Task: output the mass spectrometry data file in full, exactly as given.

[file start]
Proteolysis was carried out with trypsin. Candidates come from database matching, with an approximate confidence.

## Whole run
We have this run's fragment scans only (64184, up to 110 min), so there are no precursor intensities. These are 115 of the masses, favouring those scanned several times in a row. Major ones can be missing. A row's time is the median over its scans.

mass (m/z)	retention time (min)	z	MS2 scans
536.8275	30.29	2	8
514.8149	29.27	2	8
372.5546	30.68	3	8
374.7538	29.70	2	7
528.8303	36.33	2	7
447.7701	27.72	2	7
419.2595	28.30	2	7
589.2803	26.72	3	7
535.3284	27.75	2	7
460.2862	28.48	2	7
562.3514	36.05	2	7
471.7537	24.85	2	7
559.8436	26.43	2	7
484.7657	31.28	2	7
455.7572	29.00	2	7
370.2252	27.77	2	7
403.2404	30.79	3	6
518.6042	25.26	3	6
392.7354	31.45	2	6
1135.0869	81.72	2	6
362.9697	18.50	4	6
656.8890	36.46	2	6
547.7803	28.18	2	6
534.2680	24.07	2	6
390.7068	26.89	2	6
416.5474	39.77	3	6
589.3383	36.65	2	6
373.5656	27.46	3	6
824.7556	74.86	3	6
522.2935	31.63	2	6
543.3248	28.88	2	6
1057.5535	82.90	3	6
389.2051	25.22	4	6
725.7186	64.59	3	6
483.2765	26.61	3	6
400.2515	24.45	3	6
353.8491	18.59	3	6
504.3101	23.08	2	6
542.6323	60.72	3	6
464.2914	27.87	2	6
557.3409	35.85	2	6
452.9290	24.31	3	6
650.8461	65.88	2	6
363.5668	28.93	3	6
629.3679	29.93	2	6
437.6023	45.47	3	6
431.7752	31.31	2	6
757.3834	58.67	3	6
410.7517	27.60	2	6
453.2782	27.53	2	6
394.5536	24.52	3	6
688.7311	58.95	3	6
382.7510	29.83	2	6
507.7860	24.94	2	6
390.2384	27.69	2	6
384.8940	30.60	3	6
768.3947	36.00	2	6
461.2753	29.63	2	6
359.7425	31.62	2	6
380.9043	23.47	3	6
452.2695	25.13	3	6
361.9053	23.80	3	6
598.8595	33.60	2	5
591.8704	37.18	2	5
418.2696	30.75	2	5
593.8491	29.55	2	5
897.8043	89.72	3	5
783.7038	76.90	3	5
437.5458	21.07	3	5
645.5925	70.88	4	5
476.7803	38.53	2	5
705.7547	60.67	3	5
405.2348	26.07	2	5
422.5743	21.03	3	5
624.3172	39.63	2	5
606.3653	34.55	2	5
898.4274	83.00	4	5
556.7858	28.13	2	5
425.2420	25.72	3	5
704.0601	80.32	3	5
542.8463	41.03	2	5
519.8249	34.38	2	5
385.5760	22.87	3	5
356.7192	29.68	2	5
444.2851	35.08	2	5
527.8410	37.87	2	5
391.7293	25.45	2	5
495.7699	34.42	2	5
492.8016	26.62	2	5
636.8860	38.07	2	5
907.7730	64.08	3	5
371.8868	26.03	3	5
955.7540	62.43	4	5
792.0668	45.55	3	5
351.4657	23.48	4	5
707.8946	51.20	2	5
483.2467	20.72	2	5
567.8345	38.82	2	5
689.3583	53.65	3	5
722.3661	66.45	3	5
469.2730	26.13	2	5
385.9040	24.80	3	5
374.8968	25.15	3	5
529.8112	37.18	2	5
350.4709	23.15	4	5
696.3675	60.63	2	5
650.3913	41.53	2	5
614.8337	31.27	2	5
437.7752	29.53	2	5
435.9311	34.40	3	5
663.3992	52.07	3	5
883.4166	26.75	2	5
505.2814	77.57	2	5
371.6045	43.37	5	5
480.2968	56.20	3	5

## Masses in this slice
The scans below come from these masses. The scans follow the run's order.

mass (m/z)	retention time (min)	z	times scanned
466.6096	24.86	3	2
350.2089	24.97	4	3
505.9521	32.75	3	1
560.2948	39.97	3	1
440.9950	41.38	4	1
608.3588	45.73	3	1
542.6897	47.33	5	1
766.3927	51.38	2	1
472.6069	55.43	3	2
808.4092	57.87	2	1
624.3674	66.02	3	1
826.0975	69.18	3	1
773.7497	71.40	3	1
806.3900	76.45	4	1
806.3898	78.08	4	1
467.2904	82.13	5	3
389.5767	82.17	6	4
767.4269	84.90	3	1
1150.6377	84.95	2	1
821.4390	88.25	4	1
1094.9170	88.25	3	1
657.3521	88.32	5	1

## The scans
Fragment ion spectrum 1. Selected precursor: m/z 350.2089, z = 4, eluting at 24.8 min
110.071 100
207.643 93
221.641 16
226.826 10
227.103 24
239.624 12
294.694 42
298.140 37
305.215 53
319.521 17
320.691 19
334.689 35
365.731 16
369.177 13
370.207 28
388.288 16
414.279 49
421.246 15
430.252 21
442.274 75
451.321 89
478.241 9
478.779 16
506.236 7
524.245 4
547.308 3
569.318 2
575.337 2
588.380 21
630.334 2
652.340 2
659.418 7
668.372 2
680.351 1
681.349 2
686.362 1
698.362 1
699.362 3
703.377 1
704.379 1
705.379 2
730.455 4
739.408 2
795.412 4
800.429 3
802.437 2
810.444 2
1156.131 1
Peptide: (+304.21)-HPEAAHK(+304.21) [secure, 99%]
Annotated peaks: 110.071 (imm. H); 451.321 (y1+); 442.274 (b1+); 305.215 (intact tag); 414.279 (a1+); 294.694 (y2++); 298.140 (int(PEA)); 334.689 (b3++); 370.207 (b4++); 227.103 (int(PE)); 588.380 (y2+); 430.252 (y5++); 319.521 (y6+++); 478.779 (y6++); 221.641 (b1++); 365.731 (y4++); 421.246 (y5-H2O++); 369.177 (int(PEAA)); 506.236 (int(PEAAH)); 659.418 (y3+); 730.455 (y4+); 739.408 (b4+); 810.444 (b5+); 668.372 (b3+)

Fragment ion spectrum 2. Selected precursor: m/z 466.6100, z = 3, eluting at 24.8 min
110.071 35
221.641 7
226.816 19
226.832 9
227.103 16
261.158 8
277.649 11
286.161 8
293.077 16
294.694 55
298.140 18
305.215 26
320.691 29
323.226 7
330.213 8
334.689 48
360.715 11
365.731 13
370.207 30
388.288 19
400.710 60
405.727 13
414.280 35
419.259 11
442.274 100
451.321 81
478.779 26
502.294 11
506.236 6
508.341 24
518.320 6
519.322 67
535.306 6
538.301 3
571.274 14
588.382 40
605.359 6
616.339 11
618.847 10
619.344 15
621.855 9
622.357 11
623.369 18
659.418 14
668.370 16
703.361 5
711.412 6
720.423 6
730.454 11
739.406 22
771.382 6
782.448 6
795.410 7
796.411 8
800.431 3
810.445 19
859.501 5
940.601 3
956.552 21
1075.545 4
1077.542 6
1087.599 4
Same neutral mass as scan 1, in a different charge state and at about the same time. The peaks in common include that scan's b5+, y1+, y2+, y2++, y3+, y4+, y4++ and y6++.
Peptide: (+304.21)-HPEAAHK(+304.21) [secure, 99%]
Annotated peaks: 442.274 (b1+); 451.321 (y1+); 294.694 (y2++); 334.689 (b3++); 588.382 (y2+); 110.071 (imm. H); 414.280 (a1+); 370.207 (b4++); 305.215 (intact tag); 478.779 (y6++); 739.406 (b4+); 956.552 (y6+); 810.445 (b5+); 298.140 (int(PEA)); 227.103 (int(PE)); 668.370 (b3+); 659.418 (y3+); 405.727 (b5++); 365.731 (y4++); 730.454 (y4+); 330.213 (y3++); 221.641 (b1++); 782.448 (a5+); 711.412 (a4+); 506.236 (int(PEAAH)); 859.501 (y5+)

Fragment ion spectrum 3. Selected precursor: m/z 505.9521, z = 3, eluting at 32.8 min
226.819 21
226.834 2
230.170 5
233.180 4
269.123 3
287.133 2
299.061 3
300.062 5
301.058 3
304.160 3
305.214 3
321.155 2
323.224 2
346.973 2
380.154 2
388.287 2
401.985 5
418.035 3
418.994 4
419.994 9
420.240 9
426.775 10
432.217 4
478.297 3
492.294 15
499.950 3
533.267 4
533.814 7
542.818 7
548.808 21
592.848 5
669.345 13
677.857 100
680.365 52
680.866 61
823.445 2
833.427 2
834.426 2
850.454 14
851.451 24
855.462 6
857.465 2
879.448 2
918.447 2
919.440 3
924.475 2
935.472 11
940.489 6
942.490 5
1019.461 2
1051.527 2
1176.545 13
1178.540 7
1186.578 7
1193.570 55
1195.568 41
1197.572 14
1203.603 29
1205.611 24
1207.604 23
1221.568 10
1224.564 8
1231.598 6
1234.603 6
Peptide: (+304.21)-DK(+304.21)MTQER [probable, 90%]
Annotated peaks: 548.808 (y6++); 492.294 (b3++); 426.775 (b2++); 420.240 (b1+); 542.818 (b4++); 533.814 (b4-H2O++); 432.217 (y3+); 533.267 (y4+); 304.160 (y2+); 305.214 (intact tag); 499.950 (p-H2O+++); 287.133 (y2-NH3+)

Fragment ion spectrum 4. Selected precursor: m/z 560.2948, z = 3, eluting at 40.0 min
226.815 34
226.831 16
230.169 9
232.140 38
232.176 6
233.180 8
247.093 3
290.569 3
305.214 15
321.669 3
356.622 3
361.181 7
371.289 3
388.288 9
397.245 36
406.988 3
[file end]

Proteolysis was carried out with trypsin. Candidates come from database matching, with an approximate confidence.

## Whole run
We have this run's fragment scans only (64184, up to 110 min), so there are no precursor intensities. These are 115 of the masses, favouring those scanned several times in a row. Major ones can be missing. A row's time is the median over its scans.

mass (m/z)	retention time (min)	z	MS2 scans
536.8275	30.29	2	8
514.8149	29.27	2	8
372.5546	30.68	3	8
374.7538	29.70	2	7
528.8303	36.33	2	7
447.7701	27.72	2	7
419.2595	28.30	2	7
589.2803	26.72	3	7
535.3284	27.75	2	7
460.2862	28.48	2	7
562.3514	36.05	2	7
471.7537	24.85	2	7
559.8436	26.43	2	7
484.7657	31.28	2	7
455.7572	29.00	2	7
370.2252	27.77	2	7
403.2404	30.79	3	6
518.6042	25.26	3	6
392.7354	31.45	2	6
1135.0869	81.72	2	6
362.9697	18.50	4	6
656.8890	36.46	2	6
547.7803	28.18	2	6
534.2680	24.07	2	6
390.7068	26.89	2	6
416.5474	39.77	3	6
589.3383	36.65	2	6
373.5656	27.46	3	6
824.7556	74.86	3	6
522.2935	31.63	2	6
543.3248	28.88	2	6
1057.5535	82.90	3	6
389.2051	25.22	4	6
725.7186	64.59	3	6
483.2765	26.61	3	6
400.2515	24.45	3	6
353.8491	18.59	3	6
504.3101	23.08	2	6
542.6323	60.72	3	6
464.2914	27.87	2	6
557.3409	35.85	2	6
452.9290	24.31	3	6
650.8461	65.88	2	6
363.5668	28.93	3	6
629.3679	29.93	2	6
437.6023	45.47	3	6
431.7752	31.31	2	6
757.3834	58.67	3	6
410.7517	27.60	2	6
453.2782	27.53	2	6
394.5536	24.52	3	6
688.7311	58.95	3	6
382.7510	29.83	2	6
507.7860	24.94	2	6
390.2384	27.69	2	6
384.8940	30.60	3	6
768.3947	36.00	2	6
461.2753	29.63	2	6
359.7425	31.62	2	6
380.9043	23.47	3	6
452.2695	25.13	3	6
361.9053	23.80	3	6
598.8595	33.60	2	5
591.8704	37.18	2	5
418.2696	30.75	2	5
593.8491	29.55	2	5
897.8043	89.72	3	5
783.7038	76.90	3	5
437.5458	21.07	3	5
645.5925	70.88	4	5
476.7803	38.53	2	5
705.7547	60.67	3	5
405.2348	26.07	2	5
422.5743	21.03	3	5
624.3172	39.63	2	5
606.3653	34.55	2	5
898.4274	83.00	4	5
556.7858	28.13	2	5
425.2420	25.72	3	5
704.0601	80.32	3	5
542.8463	41.03	2	5
519.8249	34.38	2	5
385.5760	22.87	3	5
356.7192	29.68	2	5
444.2851	35.08	2	5
527.8410	37.87	2	5
391.7293	25.45	2	5
495.7699	34.42	2	5
492.8016	26.62	2	5
636.8860	38.07	2	5
907.7730	64.08	3	5
371.8868	26.03	3	5
955.7540	62.43	4	5
792.0668	45.55	3	5
351.4657	23.48	4	5
707.8946	51.20	2	5
483.2467	20.72	2	5
567.8345	38.82	2	5
689.3583	53.65	3	5
722.3661	66.45	3	5
469.2730	26.13	2	5
385.9040	24.80	3	5
374.8968	25.15	3	5
529.8112	37.18	2	5
350.4709	23.15	4	5
696.3675	60.63	2	5
650.3913	41.53	2	5
614.8337	31.27	2	5
437.7752	29.53	2	5
435.9311	34.40	3	5
663.3992	52.07	3	5
883.4166	26.75	2	5
505.2814	77.57	2	5
371.6045	43.37	5	5
480.2968	56.20	3	5

## Masses in this slice
The scans below come from these masses. The scans follow the run's order.

mass (m/z)	retention time (min)	z	times scanned
466.6096	24.86	3	2
350.2089	24.97	4	3
505.9521	32.75	3	1
560.2948	39.97	3	1
440.9950	41.38	4	1
608.3588	45.73	3	1
542.6897	47.33	5	1
766.3927	51.38	2	1
472.6069	55.43	3	2
808.4092	57.87	2	1
624.3674	66.02	3	1
826.0975	69.18	3	1
773.7497	71.40	3	1
806.3900	76.45	4	1
806.3898	78.08	4	1
467.2904	82.13	5	3
389.5767	82.17	6	4
767.4269	84.90	3	1
1150.6377	84.95	2	1
821.4390	88.25	4	1
1094.9170	88.25	3	1
657.3521	88.32	5	1

## The scans
Fragment ion spectrum 1. Selected precursor: m/z 350.2089, z = 4, eluting at 24.8 min
110.071 100
207.643 93
221.641 16
226.826 10
227.103 24
239.624 12
294.694 42
298.140 37
305.215 53
319.521 17
320.691 19
334.689 35
365.731 16
369.177 13
370.207 28
388.288 16
414.279 49
421.246 15
430.252 21
442.274 75
451.321 89
478.241 9
478.779 16
506.236 7
524.245 4
547.308 3
569.318 2
575.337 2
588.380 21
630.334 2
652.340 2
659.418 7
668.372 2
680.351 1
681.349 2
686.362 1
698.362 1
699.362 3
703.377 1
704.379 1
705.379 2
730.455 4
739.408 2
795.412 4
800.429 3
802.437 2
810.444 2
1156.131 1
Peptide: (+304.21)-HPEAAHK(+304.21) [secure, 99%]
Annotated peaks: 110.071 (imm. H); 451.321 (y1+); 442.274 (b1+); 305.215 (intact tag); 414.279 (a1+); 294.694 (y2++); 298.140 (int(PEA)); 334.689 (b3++); 370.207 (b4++); 227.103 (int(PE)); 588.380 (y2+); 430.252 (y5++); 319.521 (y6+++); 478.779 (y6++); 221.641 (b1++); 365.731 (y4++); 421.246 (y5-H2O++); 369.177 (int(PEAA)); 506.236 (int(PEAAH)); 659.418 (y3+); 730.455 (y4+); 739.408 (b4+); 810.444 (b5+); 668.372 (b3+)

Fragment ion spectrum 2. Selected precursor: m/z 466.6100, z = 3, eluting at 24.8 min
110.071 35
221.641 7
226.816 19
226.832 9
227.103 16
261.158 8
277.649 11
286.161 8
293.077 16
294.694 55
298.140 18
305.215 26
320.691 29
323.226 7
330.213 8
334.689 48
360.715 11
365.731 13
370.207 30
388.288 19
400.710 60
405.727 13
414.280 35
419.259 11
442.274 100
451.321 81
478.779 26
502.294 11
506.236 6
508.341 24
518.320 6
519.322 67
535.306 6
538.301 3
571.274 14
588.382 40
605.359 6
616.339 11
618.847 10
619.344 15
621.855 9
622.357 11
623.369 18
659.418 14
668.370 16
703.361 5
711.412 6
720.423 6
730.454 11
739.406 22
771.382 6
782.448 6
795.410 7
796.411 8
800.431 3
810.445 19
859.501 5
940.601 3
956.552 21
1075.545 4
1077.542 6
1087.599 4
Same neutral mass as scan 1, in a different charge state and at about the same time. The peaks in common include that scan's b5+, y1+, y2+, y2++, y3+, y4+, y4++ and y6++.
Peptide: (+304.21)-HPEAAHK(+304.21) [secure, 99%]
Annotated peaks: 442.274 (b1+); 451.321 (y1+); 294.694 (y2++); 334.689 (b3++); 588.382 (y2+); 110.071 (imm. H); 414.280 (a1+); 370.207 (b4++); 305.215 (intact tag); 478.779 (y6++); 739.406 (b4+); 956.552 (y6+); 810.445 (b5+); 298.140 (int(PEA)); 227.103 (int(PE)); 668.370 (b3+); 659.418 (y3+); 405.727 (b5++); 365.731 (y4++); 730.454 (y4+); 330.213 (y3++); 221.641 (b1++); 782.448 (a5+); 711.412 (a4+); 506.236 (int(PEAAH)); 859.501 (y5+)

Fragment ion spectrum 3. Selected precursor: m/z 505.9521, z = 3, eluting at 32.8 min
226.819 21
226.834 2
230.170 5
233.180 4
269.123 3
287.133 2
299.061 3
300.062 5
301.058 3
304.160 3
305.214 3
321.155 2
323.224 2
346.973 2
380.154 2
388.287 2
401.985 5
418.035 3
418.994 4
419.994 9
420.240 9
426.775 10
432.217 4
478.297 3
492.294 15
499.950 3
533.267 4
533.814 7
542.818 7
548.808 21
592.848 5
669.345 13
677.857 100
680.365 52
680.866 61
823.445 2
833.427 2
834.426 2
850.454 14
851.451 24
855.462 6
857.465 2
879.448 2
918.447 2
919.440 3
924.475 2
935.472 11
940.489 6
942.490 5
1019.461 2
1051.527 2
1176.545 13
1178.540 7
1186.578 7
1193.570 55
1195.568 41
1197.572 14
1203.603 29
1205.611 24
1207.604 23
1221.568 10
1224.564 8
1231.598 6
1234.603 6
Peptide: (+304.21)-DK(+304.21)MTQER [probable, 90%]
Annotated peaks: 548.808 (y6++); 492.294 (b3++); 426.775 (b2++); 420.240 (b1+); 542.818 (b4++); 533.814 (b4-H2O++); 432.217 (y3+); 533.267 (y4+); 304.160 (y2+); 305.214 (intact tag); 499.950 (p-H2O+++); 287.133 (y2-NH3+)

Fragment ion spectrum 4. Selected precursor: m/z 560.2948, z = 3, eluting at 40.0 min
226.815 34
226.831 16
230.169 9
232.140 38
232.176 6
233.180 8
247.093 3
290.569 3
305.214 15
321.669 3
356.622 3
361.181 7
371.289 3
388.288 9
397.245 36
406.988 3